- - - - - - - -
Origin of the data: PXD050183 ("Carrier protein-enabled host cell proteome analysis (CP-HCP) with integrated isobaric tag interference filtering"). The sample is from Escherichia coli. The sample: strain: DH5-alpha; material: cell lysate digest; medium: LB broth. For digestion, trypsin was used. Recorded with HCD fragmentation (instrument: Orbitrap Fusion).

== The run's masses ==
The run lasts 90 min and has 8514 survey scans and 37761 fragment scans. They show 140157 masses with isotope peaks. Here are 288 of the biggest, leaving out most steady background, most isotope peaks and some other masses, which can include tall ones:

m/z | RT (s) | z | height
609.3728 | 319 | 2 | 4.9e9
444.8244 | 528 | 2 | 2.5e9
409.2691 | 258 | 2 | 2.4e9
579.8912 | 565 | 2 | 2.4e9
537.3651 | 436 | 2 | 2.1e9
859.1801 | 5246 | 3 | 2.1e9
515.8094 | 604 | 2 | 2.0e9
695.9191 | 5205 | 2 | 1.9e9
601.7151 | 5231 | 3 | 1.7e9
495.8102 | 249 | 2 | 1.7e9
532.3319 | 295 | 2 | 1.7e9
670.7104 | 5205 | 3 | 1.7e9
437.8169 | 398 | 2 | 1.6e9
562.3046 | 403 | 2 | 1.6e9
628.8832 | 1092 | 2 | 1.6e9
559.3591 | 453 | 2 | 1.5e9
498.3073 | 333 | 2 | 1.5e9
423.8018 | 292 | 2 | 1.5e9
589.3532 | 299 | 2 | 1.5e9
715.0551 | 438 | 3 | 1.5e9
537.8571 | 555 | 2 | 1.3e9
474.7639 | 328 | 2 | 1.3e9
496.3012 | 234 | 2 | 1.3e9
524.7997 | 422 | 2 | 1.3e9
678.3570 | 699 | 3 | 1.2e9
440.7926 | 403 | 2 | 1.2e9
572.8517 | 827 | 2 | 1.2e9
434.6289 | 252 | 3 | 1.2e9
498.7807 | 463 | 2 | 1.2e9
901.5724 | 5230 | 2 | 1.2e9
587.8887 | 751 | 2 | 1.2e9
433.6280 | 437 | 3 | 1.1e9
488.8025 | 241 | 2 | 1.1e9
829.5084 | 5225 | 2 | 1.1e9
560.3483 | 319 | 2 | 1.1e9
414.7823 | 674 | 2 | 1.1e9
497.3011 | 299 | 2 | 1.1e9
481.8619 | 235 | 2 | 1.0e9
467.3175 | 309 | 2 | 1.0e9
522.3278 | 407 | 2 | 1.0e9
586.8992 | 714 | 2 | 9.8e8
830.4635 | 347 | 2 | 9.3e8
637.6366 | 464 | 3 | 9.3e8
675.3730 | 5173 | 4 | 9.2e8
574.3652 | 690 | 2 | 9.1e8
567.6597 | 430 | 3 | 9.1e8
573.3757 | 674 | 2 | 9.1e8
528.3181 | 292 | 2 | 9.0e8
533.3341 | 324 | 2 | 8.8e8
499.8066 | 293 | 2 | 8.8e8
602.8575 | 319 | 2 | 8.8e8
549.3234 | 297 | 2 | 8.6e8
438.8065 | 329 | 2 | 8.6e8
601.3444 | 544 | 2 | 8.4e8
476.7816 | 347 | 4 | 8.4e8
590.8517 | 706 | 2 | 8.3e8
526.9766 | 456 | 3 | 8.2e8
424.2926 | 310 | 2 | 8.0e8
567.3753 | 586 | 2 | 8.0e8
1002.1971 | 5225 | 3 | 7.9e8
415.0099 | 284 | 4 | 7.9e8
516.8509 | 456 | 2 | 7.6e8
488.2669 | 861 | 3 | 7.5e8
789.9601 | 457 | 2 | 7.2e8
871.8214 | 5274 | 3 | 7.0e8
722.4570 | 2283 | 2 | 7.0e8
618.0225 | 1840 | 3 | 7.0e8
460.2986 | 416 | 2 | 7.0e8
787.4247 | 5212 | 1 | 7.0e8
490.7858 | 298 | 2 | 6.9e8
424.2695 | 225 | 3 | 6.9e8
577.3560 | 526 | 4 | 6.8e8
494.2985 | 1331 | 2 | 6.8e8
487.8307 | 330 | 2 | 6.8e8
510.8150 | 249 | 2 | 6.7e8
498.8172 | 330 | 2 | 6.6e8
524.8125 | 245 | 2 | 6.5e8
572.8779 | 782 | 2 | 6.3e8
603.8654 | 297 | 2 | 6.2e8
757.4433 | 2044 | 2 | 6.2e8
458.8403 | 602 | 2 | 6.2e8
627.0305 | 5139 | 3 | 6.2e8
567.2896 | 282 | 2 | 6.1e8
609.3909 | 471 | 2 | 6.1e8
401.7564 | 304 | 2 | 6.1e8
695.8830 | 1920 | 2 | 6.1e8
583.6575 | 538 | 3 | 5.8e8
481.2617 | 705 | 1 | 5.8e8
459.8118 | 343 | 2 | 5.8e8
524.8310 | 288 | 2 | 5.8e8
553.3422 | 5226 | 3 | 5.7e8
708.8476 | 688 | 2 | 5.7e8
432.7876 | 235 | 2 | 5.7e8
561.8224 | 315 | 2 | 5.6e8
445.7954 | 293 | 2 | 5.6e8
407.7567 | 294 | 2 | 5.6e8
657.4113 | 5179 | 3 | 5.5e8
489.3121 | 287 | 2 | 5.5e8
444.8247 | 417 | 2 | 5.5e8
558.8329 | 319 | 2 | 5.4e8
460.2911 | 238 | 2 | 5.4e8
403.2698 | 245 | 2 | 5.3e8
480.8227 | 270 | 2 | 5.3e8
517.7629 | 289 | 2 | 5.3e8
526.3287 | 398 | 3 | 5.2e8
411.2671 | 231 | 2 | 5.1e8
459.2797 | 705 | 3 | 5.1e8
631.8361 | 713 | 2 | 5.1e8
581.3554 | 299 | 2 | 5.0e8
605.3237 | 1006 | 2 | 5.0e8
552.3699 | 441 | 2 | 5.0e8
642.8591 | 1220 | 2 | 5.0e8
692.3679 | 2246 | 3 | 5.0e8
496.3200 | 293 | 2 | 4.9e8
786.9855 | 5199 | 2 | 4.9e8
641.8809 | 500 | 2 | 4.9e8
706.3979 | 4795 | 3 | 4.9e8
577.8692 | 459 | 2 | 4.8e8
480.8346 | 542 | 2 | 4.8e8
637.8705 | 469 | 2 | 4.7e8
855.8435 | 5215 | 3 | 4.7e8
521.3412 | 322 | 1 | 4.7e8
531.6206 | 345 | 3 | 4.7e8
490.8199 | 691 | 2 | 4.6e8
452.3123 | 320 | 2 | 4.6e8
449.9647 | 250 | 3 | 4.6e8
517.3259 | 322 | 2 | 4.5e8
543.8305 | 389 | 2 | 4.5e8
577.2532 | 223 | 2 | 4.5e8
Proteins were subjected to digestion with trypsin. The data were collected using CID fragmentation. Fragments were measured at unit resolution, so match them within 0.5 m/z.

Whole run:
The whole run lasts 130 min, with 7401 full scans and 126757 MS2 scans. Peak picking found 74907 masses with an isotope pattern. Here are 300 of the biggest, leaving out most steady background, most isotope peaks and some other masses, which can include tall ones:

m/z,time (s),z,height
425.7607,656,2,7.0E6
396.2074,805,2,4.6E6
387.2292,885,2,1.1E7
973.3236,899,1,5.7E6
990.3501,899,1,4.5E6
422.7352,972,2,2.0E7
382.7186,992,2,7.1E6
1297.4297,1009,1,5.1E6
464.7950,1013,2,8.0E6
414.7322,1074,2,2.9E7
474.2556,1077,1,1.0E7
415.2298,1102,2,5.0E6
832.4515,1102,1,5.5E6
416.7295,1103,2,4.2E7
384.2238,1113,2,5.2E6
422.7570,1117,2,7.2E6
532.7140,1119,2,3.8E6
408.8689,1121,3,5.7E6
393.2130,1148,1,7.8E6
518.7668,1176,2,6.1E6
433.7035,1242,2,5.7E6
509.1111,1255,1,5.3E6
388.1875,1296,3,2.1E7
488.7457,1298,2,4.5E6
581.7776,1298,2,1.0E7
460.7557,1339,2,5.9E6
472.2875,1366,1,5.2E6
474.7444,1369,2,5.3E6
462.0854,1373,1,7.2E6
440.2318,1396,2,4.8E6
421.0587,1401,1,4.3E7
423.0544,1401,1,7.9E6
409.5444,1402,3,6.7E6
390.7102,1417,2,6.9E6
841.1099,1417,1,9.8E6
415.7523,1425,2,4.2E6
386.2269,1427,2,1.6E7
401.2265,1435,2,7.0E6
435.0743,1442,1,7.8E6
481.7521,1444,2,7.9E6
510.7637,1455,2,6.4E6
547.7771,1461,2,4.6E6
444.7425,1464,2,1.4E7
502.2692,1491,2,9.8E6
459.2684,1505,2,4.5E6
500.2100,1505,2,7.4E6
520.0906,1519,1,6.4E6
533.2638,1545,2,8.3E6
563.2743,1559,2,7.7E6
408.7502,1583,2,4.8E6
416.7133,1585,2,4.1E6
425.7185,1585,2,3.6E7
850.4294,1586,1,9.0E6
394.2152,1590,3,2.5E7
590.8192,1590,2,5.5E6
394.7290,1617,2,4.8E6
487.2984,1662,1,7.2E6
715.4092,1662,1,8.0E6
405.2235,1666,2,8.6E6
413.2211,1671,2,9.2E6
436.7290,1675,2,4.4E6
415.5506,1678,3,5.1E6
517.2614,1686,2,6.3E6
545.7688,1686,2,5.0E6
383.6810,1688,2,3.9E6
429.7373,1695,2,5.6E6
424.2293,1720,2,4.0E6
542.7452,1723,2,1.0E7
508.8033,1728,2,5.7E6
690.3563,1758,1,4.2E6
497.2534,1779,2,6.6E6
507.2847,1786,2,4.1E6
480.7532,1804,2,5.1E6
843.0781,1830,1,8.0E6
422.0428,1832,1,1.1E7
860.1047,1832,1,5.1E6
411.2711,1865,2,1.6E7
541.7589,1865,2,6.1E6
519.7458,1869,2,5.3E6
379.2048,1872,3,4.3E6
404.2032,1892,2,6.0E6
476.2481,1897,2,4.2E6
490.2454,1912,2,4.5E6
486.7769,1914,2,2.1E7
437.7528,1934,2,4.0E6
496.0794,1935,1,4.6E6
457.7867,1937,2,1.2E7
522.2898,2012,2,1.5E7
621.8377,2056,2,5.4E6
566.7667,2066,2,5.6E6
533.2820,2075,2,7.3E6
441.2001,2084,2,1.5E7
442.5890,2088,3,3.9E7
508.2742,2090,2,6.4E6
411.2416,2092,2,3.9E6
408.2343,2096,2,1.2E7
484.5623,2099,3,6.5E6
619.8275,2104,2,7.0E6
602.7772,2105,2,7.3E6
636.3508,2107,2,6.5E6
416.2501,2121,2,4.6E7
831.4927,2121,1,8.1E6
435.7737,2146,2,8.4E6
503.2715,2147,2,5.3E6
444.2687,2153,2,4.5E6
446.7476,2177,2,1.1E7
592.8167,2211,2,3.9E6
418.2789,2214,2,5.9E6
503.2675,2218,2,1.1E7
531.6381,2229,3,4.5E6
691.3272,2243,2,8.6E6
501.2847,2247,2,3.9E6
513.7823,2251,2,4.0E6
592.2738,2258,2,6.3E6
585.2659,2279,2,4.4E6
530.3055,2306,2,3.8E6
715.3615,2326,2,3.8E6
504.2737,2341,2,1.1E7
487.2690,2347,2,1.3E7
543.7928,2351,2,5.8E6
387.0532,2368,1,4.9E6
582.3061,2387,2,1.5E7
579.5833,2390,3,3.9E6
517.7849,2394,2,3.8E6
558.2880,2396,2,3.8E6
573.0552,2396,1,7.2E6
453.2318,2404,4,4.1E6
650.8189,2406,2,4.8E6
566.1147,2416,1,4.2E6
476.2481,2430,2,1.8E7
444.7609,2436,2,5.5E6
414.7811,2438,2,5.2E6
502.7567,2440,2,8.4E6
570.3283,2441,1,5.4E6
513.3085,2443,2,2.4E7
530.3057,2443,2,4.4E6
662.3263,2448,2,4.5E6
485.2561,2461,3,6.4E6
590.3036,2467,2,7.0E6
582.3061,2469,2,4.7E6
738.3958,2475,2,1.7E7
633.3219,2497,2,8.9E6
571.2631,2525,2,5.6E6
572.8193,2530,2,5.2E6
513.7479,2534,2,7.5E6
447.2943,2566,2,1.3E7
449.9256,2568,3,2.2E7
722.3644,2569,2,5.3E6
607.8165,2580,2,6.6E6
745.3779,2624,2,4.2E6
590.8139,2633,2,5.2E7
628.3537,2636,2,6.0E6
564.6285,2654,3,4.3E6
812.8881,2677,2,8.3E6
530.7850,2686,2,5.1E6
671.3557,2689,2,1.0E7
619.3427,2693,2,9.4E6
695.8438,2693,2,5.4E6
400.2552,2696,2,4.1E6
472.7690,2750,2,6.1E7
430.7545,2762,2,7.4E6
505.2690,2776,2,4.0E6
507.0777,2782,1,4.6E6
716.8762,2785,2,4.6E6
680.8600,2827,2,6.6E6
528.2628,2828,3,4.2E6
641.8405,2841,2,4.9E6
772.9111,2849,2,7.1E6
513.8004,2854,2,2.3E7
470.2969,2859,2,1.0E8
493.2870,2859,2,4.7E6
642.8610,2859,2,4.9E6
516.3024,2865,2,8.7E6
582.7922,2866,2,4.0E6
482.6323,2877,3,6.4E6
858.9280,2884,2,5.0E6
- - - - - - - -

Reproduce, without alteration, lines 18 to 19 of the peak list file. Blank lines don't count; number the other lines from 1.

562.3046 | 403 | 2 | 1.6e9
628.8832 | 1092 | 2 | 1.6e9